Arlington Public Schools recently partnered with, an online platform that hosts predictive-modeling contests to help find new solutions to reduce the dropout rate.

The same San Francisco start-up tackled another tough education question last year: Can computers grade essay tests?

As public schools seek to improve the quality of tests, and by extension the quality of learning and instruction, they are moving away from cheap and easy multiple-choice tests and more toward essays, which require students to think and express themselves in more complex ways. But essays are expensive and laborious to grade, and finding a cheaper and potentially more reliable more way to grade them has become a priority.

The National Council of Teachers of English opposes machine scoring and says “computers are unable to recognize or judge those elements that we most associate with good writing (logic, clarity, accuracy, ideas relevant to a specific topic, innovative style, effective appeals to audience, different forms of organization, types of persuasion, quality of evidence, humor or irony, and effective uses of repetition, to name just a few).”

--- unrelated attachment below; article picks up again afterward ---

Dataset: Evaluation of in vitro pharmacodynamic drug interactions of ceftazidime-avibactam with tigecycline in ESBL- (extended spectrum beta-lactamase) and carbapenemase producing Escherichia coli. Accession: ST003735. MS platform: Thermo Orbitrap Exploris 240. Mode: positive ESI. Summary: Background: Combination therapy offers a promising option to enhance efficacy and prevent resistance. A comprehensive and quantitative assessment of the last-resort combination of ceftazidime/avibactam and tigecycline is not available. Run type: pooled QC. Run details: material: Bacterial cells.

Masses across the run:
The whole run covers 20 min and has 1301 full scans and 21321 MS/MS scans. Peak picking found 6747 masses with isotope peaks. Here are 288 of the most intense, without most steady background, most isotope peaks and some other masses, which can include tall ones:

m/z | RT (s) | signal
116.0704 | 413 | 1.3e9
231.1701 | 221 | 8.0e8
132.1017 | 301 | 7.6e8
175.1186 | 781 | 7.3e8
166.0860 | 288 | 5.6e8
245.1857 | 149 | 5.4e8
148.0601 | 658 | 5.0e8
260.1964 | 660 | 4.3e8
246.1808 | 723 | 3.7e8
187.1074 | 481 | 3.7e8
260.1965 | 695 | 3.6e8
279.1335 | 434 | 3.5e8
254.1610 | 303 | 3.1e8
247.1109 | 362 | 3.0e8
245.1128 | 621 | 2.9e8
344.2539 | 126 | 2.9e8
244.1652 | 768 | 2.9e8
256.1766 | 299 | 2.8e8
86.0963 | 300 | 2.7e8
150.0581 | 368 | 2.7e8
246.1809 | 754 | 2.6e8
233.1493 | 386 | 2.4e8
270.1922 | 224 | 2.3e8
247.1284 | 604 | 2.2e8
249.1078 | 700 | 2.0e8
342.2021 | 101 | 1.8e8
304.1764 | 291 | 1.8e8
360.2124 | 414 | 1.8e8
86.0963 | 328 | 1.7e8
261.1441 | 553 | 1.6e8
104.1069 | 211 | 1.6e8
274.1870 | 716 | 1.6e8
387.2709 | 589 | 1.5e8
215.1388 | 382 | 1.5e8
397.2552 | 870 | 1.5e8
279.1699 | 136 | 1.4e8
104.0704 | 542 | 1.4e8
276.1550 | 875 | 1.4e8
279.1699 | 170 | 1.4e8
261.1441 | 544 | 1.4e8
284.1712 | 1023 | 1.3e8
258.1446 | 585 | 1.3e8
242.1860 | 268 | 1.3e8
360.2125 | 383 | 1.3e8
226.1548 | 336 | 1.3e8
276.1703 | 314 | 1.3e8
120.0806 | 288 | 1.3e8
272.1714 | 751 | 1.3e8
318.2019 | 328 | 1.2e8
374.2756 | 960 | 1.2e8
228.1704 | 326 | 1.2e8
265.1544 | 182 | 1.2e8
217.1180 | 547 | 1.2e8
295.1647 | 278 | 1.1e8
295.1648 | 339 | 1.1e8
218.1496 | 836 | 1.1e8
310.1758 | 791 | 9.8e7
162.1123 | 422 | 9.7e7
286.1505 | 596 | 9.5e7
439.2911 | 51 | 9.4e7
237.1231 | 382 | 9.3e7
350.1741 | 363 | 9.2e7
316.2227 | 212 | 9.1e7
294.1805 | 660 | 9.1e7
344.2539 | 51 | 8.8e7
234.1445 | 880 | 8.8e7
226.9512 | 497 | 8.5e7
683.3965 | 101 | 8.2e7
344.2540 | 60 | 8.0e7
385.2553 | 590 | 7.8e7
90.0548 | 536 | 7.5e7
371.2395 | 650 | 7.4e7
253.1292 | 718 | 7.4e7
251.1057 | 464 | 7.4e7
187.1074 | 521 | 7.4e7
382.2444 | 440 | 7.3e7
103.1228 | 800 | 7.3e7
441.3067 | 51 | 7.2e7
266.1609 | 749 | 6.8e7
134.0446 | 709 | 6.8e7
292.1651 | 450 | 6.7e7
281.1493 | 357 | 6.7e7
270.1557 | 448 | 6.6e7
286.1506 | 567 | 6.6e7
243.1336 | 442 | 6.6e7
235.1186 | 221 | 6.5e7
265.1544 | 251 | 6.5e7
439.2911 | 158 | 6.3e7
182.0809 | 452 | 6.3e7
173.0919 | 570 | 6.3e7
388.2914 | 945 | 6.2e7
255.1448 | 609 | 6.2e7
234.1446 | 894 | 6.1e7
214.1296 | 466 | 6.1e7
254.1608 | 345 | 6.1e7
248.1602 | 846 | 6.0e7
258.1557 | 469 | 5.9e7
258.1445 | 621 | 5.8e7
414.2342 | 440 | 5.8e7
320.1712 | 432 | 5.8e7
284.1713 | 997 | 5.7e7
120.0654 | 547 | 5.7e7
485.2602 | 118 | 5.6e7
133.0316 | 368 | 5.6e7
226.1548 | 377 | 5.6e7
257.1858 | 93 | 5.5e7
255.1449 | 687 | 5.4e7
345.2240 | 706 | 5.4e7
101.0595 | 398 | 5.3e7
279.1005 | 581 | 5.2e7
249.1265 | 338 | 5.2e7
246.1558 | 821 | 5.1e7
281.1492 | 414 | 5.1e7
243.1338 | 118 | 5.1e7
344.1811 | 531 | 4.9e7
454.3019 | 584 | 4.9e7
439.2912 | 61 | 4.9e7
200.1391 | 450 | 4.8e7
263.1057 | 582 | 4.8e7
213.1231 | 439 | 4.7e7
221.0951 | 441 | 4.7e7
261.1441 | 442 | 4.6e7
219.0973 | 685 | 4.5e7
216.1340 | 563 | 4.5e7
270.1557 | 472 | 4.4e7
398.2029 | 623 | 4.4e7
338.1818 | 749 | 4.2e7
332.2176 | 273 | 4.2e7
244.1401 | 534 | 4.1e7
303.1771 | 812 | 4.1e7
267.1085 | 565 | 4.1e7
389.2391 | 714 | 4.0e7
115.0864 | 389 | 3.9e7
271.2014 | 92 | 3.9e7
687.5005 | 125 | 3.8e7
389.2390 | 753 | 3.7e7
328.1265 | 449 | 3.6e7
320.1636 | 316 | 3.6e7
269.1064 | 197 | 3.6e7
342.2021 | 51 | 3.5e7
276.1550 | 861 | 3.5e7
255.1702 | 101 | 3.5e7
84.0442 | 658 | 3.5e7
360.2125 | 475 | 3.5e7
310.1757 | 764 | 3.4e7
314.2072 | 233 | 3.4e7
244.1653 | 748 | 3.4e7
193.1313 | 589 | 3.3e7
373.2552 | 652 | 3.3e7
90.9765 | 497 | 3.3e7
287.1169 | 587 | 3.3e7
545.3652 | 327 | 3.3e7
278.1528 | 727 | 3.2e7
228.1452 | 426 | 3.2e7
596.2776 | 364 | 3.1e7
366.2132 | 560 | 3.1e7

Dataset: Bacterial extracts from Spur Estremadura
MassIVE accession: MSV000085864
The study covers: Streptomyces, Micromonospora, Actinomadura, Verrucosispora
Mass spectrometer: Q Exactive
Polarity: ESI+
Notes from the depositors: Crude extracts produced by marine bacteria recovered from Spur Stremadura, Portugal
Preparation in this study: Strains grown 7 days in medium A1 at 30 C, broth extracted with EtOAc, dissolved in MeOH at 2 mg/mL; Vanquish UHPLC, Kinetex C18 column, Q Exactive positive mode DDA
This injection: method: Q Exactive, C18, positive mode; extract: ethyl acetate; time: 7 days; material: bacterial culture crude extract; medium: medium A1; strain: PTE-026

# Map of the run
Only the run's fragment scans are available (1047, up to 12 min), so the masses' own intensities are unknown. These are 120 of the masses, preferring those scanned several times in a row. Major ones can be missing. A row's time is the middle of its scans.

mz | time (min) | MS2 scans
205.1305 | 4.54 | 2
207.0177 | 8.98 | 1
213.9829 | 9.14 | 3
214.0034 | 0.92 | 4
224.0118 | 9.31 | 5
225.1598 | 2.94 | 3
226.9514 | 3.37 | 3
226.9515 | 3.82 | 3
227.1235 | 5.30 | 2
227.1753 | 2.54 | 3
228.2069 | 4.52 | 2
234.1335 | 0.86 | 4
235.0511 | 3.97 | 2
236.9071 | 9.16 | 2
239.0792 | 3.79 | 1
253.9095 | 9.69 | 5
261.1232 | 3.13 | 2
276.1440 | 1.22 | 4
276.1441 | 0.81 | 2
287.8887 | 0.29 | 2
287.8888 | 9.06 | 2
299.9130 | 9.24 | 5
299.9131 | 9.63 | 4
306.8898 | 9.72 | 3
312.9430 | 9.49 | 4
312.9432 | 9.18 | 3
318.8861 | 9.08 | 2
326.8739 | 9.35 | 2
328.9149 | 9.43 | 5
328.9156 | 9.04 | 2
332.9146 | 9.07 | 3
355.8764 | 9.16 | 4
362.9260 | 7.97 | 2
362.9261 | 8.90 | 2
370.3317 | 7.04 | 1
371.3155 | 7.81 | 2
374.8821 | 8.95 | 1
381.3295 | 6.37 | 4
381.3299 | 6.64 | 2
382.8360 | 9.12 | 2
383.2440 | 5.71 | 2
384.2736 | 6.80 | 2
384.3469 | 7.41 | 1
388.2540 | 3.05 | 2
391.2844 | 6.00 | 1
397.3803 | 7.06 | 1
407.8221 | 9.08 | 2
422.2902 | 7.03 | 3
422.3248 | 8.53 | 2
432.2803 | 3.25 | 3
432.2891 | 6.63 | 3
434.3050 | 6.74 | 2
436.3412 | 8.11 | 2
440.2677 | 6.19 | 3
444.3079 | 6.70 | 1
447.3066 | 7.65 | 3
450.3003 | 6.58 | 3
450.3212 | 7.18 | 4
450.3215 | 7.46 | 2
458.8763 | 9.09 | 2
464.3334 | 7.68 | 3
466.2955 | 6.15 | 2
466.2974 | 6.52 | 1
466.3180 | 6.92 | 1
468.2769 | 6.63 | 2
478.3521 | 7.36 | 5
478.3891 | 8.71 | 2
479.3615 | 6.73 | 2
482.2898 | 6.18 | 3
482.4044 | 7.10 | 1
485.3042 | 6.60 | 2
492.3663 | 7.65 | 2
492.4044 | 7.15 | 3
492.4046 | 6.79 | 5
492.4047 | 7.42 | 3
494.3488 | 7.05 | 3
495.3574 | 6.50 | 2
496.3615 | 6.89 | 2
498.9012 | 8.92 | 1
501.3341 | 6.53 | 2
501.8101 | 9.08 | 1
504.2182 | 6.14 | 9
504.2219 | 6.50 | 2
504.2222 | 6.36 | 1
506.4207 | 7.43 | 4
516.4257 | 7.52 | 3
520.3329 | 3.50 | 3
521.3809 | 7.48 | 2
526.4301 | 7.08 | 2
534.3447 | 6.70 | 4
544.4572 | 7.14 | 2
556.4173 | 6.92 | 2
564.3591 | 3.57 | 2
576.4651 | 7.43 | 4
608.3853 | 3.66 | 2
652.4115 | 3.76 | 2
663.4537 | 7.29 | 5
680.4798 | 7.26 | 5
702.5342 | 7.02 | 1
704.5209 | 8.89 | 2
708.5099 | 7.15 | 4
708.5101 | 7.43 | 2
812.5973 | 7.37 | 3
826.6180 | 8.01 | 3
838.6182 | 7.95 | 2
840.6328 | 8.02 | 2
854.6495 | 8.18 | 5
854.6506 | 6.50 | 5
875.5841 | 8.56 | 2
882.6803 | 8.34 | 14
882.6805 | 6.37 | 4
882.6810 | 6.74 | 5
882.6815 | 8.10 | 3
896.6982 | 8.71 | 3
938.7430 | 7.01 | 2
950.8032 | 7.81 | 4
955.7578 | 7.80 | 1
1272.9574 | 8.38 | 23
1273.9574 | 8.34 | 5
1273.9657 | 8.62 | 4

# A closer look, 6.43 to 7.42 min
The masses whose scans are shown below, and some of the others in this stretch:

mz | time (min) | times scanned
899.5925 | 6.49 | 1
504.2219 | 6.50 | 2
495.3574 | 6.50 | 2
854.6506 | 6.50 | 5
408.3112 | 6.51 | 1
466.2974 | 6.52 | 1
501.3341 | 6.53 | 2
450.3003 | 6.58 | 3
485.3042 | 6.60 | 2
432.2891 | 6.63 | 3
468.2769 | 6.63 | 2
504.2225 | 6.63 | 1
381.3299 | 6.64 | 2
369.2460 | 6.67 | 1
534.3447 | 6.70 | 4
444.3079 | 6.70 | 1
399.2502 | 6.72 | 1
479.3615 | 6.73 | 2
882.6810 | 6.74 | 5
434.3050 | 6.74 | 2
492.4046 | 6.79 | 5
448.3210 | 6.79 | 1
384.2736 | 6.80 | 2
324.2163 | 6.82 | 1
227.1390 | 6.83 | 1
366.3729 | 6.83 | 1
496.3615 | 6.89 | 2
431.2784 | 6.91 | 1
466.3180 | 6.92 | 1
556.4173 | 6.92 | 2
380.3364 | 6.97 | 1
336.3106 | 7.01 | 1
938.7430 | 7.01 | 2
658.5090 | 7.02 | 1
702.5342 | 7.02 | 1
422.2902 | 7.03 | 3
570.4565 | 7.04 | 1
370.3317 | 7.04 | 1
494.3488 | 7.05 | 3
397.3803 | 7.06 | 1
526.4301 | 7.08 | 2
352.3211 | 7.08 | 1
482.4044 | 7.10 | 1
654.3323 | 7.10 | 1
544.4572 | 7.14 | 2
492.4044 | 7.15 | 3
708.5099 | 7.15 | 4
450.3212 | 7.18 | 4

But the William and Flora Hewlett Foundation sponsored two large-scale competitions on last year to test the effectiveness of computer-grading solutions and found promising results.

The question was simple: Can a computer grade a student-written response on a state-administered test as well or better than a human grader?

The contest evaluated private scoring solutions already on the market and also opened up the challenge to an international community of data scientists.

Using state-given essay tests that were graded by hand as a comparison, the results showed that automatic scoring systems from eight companies — evaluating the same essays — did perform as well or sometimes better than human graders.

Among the public contestants, the most accurate scoring model came in from a British particle physicist, a data analyst for the National Weather Service and a graduate student from Germany who won first prize and $60,000.

In the short-answer questions, which covered much more diverse topics and varied in length, the computers did not perform as well as the human graders.

Overall, the results showed promise for the future of automated scoring in next-generation tests, the contest organizers said. Though many educators still have questions about how quickly computer-graded essays could be gamed or whether they would discourage creativity or nuanced writing styles.

Here’s a report with a more complete summary of the results.